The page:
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Viscosity - short version

The ratio of the magnitude of an applied shear stress to the velocity gradient that it produces; that is, a measure of anoncrystalline material's resistance to permanent deformation.

Viscosity - long version

Viscosity is a measure of the resistance of a fluid which is being deformed by either shear or tensile stress. In everyday terms (and for fluids only), viscosity is "thickness" or "internal friction". Thus, water is "thin", having a lower viscosity, while honey is "thick", having a higher viscosity. Put simply, the less viscous the fluid is, the greater its ease of movement (fluidity).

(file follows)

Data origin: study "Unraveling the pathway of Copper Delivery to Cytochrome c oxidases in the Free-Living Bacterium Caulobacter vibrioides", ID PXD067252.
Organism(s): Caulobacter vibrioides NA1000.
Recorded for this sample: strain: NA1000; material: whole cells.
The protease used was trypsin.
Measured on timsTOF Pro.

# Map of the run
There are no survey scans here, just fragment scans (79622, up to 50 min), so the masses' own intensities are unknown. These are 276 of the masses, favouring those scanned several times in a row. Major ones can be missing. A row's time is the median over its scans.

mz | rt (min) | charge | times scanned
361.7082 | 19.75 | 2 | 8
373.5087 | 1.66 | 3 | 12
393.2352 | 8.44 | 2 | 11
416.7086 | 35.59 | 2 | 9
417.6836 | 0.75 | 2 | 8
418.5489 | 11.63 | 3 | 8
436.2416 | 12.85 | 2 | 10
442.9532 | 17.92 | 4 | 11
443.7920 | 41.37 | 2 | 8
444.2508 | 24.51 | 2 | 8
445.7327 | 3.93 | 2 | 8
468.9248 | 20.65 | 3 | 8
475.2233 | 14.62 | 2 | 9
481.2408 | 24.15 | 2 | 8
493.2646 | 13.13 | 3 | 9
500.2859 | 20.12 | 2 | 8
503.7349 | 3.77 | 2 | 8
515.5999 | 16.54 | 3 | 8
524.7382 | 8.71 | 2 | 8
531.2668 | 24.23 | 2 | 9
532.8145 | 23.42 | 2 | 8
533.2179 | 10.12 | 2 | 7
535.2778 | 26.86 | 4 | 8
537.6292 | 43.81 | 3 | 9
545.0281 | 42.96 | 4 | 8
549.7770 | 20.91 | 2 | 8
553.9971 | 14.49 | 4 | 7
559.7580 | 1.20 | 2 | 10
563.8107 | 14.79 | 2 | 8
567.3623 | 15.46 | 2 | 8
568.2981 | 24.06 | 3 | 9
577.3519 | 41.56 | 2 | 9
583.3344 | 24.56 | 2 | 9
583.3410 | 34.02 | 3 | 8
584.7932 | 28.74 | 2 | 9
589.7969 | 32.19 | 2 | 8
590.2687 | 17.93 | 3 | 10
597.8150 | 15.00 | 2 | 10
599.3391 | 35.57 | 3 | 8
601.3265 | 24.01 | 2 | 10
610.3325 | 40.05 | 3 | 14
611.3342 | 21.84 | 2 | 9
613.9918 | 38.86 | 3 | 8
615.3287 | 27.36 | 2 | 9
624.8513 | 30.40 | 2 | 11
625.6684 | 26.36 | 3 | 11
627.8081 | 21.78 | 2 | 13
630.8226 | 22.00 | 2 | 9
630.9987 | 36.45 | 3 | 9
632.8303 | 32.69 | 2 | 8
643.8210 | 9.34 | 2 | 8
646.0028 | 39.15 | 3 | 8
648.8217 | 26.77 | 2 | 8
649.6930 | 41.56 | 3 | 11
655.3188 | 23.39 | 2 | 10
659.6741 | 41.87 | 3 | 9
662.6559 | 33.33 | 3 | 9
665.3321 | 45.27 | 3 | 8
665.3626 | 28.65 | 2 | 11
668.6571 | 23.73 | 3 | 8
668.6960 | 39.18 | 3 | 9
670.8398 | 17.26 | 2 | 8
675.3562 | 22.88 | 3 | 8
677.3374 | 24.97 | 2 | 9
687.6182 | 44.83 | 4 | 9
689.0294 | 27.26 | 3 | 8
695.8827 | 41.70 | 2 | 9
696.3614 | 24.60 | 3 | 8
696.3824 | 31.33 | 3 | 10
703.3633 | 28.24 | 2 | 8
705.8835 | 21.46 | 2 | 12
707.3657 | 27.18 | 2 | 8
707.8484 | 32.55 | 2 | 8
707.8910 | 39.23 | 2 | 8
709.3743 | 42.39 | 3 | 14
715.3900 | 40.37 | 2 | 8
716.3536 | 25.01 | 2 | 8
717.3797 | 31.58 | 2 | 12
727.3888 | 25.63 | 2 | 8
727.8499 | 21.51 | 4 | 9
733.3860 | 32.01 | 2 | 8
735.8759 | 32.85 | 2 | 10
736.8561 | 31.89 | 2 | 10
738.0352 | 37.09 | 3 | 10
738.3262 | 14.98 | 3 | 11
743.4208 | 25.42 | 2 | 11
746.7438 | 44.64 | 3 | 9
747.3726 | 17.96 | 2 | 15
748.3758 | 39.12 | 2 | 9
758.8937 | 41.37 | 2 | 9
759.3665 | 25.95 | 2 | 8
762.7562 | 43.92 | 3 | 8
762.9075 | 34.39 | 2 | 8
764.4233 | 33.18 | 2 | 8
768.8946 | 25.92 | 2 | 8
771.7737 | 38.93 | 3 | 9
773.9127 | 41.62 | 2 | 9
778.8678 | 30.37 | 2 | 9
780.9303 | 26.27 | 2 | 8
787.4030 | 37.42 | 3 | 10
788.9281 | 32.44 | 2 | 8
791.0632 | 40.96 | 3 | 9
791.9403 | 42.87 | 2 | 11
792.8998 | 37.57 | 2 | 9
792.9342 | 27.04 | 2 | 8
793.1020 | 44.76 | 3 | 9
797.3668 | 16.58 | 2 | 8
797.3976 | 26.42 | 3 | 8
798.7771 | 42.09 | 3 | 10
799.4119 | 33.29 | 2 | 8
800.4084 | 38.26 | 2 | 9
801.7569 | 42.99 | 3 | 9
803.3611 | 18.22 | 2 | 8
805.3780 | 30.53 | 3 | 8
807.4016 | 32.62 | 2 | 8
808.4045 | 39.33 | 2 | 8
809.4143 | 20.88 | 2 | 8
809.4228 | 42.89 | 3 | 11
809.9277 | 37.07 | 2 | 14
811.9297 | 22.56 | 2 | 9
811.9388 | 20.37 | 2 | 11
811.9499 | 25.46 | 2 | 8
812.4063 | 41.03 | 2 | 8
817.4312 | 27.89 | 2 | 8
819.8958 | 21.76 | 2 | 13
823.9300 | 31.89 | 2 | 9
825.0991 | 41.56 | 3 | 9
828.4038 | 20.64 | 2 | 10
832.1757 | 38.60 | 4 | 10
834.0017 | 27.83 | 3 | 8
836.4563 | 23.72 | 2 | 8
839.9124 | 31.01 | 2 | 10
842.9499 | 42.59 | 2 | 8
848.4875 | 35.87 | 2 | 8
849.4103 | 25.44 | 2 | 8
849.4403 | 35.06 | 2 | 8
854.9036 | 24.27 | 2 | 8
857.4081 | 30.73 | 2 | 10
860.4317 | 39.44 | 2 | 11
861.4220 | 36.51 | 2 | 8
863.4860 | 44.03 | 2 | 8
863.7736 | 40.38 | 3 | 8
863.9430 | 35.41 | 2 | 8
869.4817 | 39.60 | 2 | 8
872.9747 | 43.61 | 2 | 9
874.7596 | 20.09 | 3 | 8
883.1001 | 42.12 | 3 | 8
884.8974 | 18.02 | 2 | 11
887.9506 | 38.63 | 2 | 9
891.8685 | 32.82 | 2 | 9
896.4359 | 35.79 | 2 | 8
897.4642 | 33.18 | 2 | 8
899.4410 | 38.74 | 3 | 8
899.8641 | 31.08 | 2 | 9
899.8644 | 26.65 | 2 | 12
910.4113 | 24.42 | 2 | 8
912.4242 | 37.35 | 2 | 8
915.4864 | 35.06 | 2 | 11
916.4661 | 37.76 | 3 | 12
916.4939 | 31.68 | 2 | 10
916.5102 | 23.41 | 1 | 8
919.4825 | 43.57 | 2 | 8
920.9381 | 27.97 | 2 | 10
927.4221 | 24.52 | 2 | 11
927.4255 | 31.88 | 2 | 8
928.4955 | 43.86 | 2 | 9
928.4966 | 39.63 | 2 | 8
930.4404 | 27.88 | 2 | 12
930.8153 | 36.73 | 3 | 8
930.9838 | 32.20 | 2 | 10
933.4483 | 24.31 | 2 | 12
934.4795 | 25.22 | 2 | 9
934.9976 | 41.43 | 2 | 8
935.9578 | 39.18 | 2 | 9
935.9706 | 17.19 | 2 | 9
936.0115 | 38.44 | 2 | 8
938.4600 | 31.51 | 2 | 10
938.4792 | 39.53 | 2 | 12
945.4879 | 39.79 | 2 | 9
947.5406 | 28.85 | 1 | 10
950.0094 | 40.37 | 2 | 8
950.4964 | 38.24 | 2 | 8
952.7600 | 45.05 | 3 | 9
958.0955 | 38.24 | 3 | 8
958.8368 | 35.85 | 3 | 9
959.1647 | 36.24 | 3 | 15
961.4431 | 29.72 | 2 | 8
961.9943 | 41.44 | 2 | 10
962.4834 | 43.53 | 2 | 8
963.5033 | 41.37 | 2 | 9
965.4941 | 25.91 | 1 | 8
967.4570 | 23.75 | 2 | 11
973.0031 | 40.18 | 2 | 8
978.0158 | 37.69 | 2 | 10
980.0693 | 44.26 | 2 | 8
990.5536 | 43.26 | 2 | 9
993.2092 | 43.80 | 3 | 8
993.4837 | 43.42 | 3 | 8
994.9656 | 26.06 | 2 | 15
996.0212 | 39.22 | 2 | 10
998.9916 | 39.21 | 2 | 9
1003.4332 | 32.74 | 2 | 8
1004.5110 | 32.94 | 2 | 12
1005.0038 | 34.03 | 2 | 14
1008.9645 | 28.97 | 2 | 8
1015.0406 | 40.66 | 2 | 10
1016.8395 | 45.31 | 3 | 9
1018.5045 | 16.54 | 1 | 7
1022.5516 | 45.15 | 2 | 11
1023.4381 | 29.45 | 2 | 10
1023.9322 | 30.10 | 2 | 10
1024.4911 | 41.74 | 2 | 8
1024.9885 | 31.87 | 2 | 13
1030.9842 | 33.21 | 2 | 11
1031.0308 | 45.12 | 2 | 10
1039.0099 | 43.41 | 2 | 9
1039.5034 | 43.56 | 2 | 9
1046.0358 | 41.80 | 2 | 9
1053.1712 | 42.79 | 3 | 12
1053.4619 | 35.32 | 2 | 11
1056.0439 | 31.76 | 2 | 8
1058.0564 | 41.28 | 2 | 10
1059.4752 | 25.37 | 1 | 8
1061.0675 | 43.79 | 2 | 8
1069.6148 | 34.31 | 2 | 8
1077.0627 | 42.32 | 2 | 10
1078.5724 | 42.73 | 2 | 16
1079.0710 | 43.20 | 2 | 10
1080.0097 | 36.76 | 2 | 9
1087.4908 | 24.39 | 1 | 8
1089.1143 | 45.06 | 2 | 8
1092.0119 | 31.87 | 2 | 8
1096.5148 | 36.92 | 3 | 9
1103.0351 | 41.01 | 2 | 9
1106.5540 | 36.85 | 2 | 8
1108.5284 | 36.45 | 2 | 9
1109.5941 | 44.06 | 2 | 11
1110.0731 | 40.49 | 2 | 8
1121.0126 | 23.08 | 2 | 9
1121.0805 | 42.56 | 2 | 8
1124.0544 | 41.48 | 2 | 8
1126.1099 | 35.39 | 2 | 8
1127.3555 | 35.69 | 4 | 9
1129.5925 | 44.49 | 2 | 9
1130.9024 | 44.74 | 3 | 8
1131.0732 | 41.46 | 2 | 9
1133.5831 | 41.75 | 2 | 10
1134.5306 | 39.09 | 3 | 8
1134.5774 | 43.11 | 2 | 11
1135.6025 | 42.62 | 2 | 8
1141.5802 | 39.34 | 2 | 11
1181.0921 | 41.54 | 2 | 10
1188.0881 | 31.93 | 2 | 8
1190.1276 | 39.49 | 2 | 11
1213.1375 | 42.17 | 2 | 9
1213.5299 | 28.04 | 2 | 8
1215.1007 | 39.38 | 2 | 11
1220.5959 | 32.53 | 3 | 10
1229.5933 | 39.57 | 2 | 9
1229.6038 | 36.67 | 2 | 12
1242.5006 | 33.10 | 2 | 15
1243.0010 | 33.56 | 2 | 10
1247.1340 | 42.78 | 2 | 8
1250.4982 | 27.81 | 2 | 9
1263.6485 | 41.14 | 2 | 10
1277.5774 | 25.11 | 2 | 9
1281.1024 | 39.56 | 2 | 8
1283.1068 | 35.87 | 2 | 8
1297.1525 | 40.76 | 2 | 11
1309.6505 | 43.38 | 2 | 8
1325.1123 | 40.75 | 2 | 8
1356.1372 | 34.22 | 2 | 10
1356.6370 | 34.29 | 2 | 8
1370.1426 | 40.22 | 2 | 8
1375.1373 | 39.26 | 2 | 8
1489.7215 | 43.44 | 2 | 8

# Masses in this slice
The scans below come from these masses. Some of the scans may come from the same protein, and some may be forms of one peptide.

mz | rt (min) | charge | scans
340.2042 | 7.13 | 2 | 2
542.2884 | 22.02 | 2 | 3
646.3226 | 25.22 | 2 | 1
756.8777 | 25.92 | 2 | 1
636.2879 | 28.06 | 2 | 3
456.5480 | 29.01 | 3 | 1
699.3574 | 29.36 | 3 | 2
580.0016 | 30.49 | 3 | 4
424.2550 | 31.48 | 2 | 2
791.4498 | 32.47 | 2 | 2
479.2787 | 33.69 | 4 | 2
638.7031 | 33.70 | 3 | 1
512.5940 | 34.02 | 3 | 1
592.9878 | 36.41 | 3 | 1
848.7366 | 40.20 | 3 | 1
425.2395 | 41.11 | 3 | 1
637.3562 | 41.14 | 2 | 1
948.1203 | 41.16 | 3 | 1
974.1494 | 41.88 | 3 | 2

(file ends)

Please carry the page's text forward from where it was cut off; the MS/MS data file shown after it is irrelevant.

Viscosity describes a fluid's internal resistance to flow and may be thought of as a measure of fluid friction. For example, high-viscosity felsic magma will create a tall, steep stratovolcano, because it cannot flow far before it cools, while low-viscosity mafic lava will create a wide, shallow-sloped shield volcano. All real fluids (except superfluids) have some resistance to stress and therefore are viscous, but a fluid which has no resistance to shear stress is known as an ideal fluid or inviscid fluid.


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